Champaner is a unique place, way out in the countryside, where you’ll find the vestiges of a town that was the capital of Gujarat state in the 15th century and a number of older archaeological remains. Much is still buried. Champaner is now listed as a World Heritage site. It is also one of the 51 Shakti Peethas, and the life of the place today is centred on Pavagadh Hill to which thousands of pilgrims flock each year to pay homage to the goddess Kali.
Archaeological remains show that this area was inhabited in prehistoric times, but it seems to have later been abandoned until around 400 CE.
In the 13th century the area was conquered by the Rajput king Khichi Chauhan, who had his first fortress on top of Pavagadh Hill. The kings of the Chauhan dynasty surrounded the hill’s intermediate plateau with fortifications. Temples on the hill are among the oldest vestiges.
From 1484 Champaner was ruled by Turkish sovereigns. The town’s historic heyday began when Mahmud Begada decided to make it his capital. The new town was built at the foot of the hill and not on the hill itself like the earlier settlement. The architecture reflects Champaner’s status as capital and royal city.
Champaner remained the capital of Gujarat until 1536, when it was conquered by the Mughal emperor Hamayun, who moved the capital to Ahmedabad.
Champaner was then abandoned and there was no further significant period of building. Champaner is the only complete pre-Mughal Islamic town still in existence.
Today it is the town’s religious importance that keeps it alive. It attracts thousands of pilgrims and others who come for festivals and celebrations.
One of the finest mosques in Gujarat. Its construction has been dated to the late 15th century.
The mosque features an imposing minaret on either side of the entrance in the centre of the prayer hall.
There are seven delicately carved mihrabs (niches) in the rear wall of the main prayer hall. The mosque has three entrance porches leading to a large courtyard; the east porch is particularly remarkable for the quality of the work in its jali (stone lattice).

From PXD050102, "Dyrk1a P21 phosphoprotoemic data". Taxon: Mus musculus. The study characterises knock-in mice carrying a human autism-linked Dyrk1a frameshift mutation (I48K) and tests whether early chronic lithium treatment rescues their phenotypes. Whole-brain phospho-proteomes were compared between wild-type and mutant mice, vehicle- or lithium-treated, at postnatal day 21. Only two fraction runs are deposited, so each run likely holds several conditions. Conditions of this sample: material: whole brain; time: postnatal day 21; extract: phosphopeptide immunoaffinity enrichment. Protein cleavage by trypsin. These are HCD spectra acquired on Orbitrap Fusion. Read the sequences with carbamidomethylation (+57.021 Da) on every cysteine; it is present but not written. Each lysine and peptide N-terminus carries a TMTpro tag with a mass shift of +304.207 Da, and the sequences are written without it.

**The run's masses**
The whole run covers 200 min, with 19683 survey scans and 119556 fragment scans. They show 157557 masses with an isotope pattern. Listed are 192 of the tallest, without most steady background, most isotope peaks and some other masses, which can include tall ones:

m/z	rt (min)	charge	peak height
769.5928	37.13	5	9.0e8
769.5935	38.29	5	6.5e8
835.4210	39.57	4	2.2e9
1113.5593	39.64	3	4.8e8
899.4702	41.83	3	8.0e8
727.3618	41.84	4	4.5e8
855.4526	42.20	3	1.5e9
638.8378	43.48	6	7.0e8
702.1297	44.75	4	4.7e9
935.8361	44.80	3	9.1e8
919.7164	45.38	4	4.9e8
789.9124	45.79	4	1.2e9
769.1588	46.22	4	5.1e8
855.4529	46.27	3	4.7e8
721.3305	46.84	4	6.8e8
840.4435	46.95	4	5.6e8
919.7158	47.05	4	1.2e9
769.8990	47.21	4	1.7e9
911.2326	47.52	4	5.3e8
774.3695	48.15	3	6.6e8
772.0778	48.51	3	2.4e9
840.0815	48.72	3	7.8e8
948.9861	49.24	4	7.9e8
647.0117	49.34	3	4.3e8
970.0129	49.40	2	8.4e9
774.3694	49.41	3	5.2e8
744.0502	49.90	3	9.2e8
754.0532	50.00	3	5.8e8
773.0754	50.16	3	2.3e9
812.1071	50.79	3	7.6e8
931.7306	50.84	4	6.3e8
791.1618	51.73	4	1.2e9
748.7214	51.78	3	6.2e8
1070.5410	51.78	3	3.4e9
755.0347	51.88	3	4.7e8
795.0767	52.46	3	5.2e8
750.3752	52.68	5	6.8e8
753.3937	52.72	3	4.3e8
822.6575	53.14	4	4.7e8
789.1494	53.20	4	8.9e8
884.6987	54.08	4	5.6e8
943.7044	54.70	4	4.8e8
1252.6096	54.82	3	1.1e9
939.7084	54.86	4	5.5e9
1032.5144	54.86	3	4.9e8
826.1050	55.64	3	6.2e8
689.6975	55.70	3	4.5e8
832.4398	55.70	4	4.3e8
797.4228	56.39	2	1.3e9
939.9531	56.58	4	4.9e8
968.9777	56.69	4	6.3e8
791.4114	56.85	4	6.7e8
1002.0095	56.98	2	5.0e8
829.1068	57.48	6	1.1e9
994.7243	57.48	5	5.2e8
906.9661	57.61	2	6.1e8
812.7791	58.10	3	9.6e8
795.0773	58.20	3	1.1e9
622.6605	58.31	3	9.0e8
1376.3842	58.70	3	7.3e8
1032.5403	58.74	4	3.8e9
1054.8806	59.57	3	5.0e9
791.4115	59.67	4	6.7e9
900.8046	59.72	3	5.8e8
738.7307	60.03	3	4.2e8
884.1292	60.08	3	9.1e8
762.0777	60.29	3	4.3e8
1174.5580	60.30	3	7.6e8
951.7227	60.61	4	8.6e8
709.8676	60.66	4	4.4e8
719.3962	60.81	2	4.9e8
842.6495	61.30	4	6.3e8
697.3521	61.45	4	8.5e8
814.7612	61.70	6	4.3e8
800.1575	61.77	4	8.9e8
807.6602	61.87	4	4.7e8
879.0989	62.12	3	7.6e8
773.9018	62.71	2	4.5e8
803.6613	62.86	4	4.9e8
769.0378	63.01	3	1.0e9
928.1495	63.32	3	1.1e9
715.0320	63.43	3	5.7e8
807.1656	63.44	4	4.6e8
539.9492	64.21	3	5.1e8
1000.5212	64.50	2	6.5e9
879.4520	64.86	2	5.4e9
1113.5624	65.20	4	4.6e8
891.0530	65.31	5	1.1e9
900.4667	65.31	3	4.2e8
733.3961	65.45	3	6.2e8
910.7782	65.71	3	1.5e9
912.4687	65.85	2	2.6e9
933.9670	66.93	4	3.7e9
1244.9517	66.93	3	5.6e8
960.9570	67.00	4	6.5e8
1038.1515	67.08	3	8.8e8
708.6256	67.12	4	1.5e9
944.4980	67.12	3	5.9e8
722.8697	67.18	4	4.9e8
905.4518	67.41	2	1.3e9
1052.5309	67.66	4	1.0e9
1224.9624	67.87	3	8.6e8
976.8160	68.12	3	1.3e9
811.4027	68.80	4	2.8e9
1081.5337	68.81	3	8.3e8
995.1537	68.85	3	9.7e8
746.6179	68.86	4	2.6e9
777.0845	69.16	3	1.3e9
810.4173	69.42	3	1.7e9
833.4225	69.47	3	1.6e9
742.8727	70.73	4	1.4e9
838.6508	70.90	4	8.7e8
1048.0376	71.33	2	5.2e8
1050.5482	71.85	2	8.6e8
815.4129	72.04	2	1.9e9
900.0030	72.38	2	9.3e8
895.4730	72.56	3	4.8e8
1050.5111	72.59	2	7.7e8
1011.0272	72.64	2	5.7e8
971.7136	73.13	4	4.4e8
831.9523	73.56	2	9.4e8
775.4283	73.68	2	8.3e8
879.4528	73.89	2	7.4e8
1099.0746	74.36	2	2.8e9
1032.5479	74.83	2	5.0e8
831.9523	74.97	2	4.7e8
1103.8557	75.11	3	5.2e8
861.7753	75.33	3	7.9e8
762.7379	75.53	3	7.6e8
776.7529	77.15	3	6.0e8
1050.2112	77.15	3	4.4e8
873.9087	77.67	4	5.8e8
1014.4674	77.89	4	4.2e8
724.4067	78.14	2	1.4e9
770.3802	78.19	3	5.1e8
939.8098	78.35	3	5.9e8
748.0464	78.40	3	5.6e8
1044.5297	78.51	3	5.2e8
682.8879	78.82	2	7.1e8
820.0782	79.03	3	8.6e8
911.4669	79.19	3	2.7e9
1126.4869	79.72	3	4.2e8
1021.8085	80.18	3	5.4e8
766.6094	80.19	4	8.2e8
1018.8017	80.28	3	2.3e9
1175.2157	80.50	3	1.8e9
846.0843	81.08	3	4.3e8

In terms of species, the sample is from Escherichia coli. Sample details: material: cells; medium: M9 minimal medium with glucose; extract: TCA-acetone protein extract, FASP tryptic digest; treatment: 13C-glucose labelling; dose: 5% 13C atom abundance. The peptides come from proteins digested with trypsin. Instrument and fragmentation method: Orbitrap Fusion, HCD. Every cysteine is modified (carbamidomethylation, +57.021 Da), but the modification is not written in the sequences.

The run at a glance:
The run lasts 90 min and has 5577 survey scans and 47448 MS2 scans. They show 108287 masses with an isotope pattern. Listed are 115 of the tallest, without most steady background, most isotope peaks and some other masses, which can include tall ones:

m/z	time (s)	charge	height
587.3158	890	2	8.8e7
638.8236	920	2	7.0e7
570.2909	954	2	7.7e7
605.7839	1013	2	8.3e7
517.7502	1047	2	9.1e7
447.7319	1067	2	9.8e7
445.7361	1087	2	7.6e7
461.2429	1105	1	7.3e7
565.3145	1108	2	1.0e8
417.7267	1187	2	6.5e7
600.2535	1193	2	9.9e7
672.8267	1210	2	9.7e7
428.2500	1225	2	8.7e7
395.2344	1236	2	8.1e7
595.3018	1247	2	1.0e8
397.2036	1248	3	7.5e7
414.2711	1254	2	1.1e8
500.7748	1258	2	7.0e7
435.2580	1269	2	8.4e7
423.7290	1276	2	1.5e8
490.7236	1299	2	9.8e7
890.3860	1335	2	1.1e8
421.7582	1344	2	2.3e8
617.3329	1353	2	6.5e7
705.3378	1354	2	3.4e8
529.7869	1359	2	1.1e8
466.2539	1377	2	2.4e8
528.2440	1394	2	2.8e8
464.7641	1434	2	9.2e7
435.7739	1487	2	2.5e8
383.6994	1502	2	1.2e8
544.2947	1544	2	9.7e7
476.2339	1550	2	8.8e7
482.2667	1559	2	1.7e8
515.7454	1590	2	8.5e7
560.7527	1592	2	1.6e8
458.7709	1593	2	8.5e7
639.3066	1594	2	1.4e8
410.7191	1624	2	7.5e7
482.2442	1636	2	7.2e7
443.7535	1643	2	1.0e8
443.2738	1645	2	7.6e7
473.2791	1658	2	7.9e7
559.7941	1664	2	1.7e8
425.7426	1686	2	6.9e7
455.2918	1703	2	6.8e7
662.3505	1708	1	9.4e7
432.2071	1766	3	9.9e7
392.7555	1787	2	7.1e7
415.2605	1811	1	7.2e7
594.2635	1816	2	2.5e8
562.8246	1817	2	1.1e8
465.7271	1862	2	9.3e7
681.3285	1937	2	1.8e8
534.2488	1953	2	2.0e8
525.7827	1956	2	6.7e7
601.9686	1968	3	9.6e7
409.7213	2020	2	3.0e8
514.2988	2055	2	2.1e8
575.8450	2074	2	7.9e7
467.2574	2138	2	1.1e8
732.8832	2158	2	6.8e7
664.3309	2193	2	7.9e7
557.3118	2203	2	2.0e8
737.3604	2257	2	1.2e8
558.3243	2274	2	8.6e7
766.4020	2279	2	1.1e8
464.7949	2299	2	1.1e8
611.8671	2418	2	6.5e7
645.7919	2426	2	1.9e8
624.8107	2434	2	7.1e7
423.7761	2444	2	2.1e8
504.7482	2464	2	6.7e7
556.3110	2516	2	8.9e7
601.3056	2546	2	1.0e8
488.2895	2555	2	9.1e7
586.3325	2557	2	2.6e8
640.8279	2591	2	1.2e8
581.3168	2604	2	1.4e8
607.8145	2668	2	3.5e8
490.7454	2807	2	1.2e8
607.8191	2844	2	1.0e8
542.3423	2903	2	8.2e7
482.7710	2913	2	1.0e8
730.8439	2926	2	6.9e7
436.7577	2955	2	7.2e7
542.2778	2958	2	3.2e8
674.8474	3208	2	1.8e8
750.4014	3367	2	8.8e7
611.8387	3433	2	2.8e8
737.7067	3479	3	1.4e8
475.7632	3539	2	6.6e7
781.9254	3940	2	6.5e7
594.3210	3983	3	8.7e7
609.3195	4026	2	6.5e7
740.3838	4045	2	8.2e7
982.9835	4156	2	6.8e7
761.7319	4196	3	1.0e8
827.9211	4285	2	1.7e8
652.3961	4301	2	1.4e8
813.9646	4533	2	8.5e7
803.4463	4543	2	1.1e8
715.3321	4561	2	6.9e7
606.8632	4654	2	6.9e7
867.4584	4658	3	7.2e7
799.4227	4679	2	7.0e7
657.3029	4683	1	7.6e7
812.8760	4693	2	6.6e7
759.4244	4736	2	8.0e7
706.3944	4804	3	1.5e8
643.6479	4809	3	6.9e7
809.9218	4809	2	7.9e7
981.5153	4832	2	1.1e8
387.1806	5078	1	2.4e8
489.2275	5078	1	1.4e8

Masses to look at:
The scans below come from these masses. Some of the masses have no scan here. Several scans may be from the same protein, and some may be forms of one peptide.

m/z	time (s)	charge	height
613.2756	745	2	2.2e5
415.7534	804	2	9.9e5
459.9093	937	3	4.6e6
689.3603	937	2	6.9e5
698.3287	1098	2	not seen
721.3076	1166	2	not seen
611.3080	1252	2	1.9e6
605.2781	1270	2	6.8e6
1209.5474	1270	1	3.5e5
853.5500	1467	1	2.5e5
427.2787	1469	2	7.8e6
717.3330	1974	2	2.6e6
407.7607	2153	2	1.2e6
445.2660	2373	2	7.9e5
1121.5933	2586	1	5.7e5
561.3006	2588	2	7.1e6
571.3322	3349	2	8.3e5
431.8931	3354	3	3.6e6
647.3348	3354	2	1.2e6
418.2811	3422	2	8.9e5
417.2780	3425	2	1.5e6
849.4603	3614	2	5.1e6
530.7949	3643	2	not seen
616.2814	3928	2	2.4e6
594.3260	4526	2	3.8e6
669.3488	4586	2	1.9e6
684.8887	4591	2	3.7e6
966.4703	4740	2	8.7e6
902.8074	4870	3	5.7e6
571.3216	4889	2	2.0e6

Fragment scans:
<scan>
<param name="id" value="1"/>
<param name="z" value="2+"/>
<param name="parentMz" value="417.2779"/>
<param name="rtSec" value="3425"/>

This elegant mosque, called the “city mosque”, dates from the 15th and 16th centuries. It was a private mosque built for the royal family and nobles of the Sultanate of Gujarat. It incorporates elements of both Indian and Islamic architectural styles.
Kevda Masjid stands a short way behind Jama Masjid. Like the other mosques in Champaner it was built in the days of Mahmud Begada, but it differs from the rest in possessing a square mausoleum.
This pavilion and pigeon house on Lake Vada Talav, near the Khajuri Masjid, is built of brick and plastered with lime. It offers a fine view of Pavagadh Hill.
On Pavagadh Hill stands a famous Hindu fortress built under the Solanki kings of the Chauhan dynasty. To reach to top of the hill you can tackle the 5km walk or take the cable car.
One of the most remarkable of the monuments on the Mauliya plateau is the earliest temple, dating from the 10th-11th centuries and dedicated to Lakulisa, an avatar of Shiva. Only parts of the temple are still standing; they are built in the Nagara style and decorated with sculptures of various deities.
Also on the Mauliya plateau are a number of Jain temples in three groups. The first group, near the Naqqarkhana gate, are called Navalakka temples.
The temples of the second group are in honour of the Jain saints (Tirthankaras) Suparshvanath and Chandraprabha, and the third group look out to Lake Dudhia. These temples are thought to have been built in the 14th-15th centuries.
On the edge of a steep cliff below the plateau stand the ruins of the Navlakha Kothar, a brick structure topped domes. It was used to store grain for the old garrison.
The most visited building is right at the top of Pavagadh Hill, 762m above sea level. This is the home of the Hindu goddess Kali. It is the region’s oldest temple, dating from the 10th-11th centuries. Hindu pilgrims came here long before Champaner developed, and they continued to come long after its decline and right up to today.
The Kalika Mata idol consists only of a red-painted head. There are also Mahakali idols and yantras (mystical diagrams) of the goddess Bahuchara. The temple is one of the 51 Shakti Peethas. According to the legend it is the place where Sati’s toe fell. It is a major place of pilgrimage and thousands of pilgrims flock here each year.
The 130km2 Jambughoda nature reserve was created in 1990 on the orders of India’s former Prime Minister Rajiv Gandhi.
Most of the forest canopy is formed by teak, bamboo and mahuda (butter tree).
Apart from the highly elusive panthers and four-horned antelopes the inhabitants of the reserve include nilgai antelopes, jackals and sloth bears.
The Hathni Mata falls are hidden way in the area’s luxuriant vegetation 12km from the Jambughoda reserve and 30km from Champaner.
It is reached along small, winding lanes through splendid countryside. Hathni is Hindi for “female elephant”.
The place acquired this name because the falls start from a grotto in which there is a rock in the shape of a seated elephant. The falls flow during and just after the monsoon, but the place is worth a look even when the falls are dry.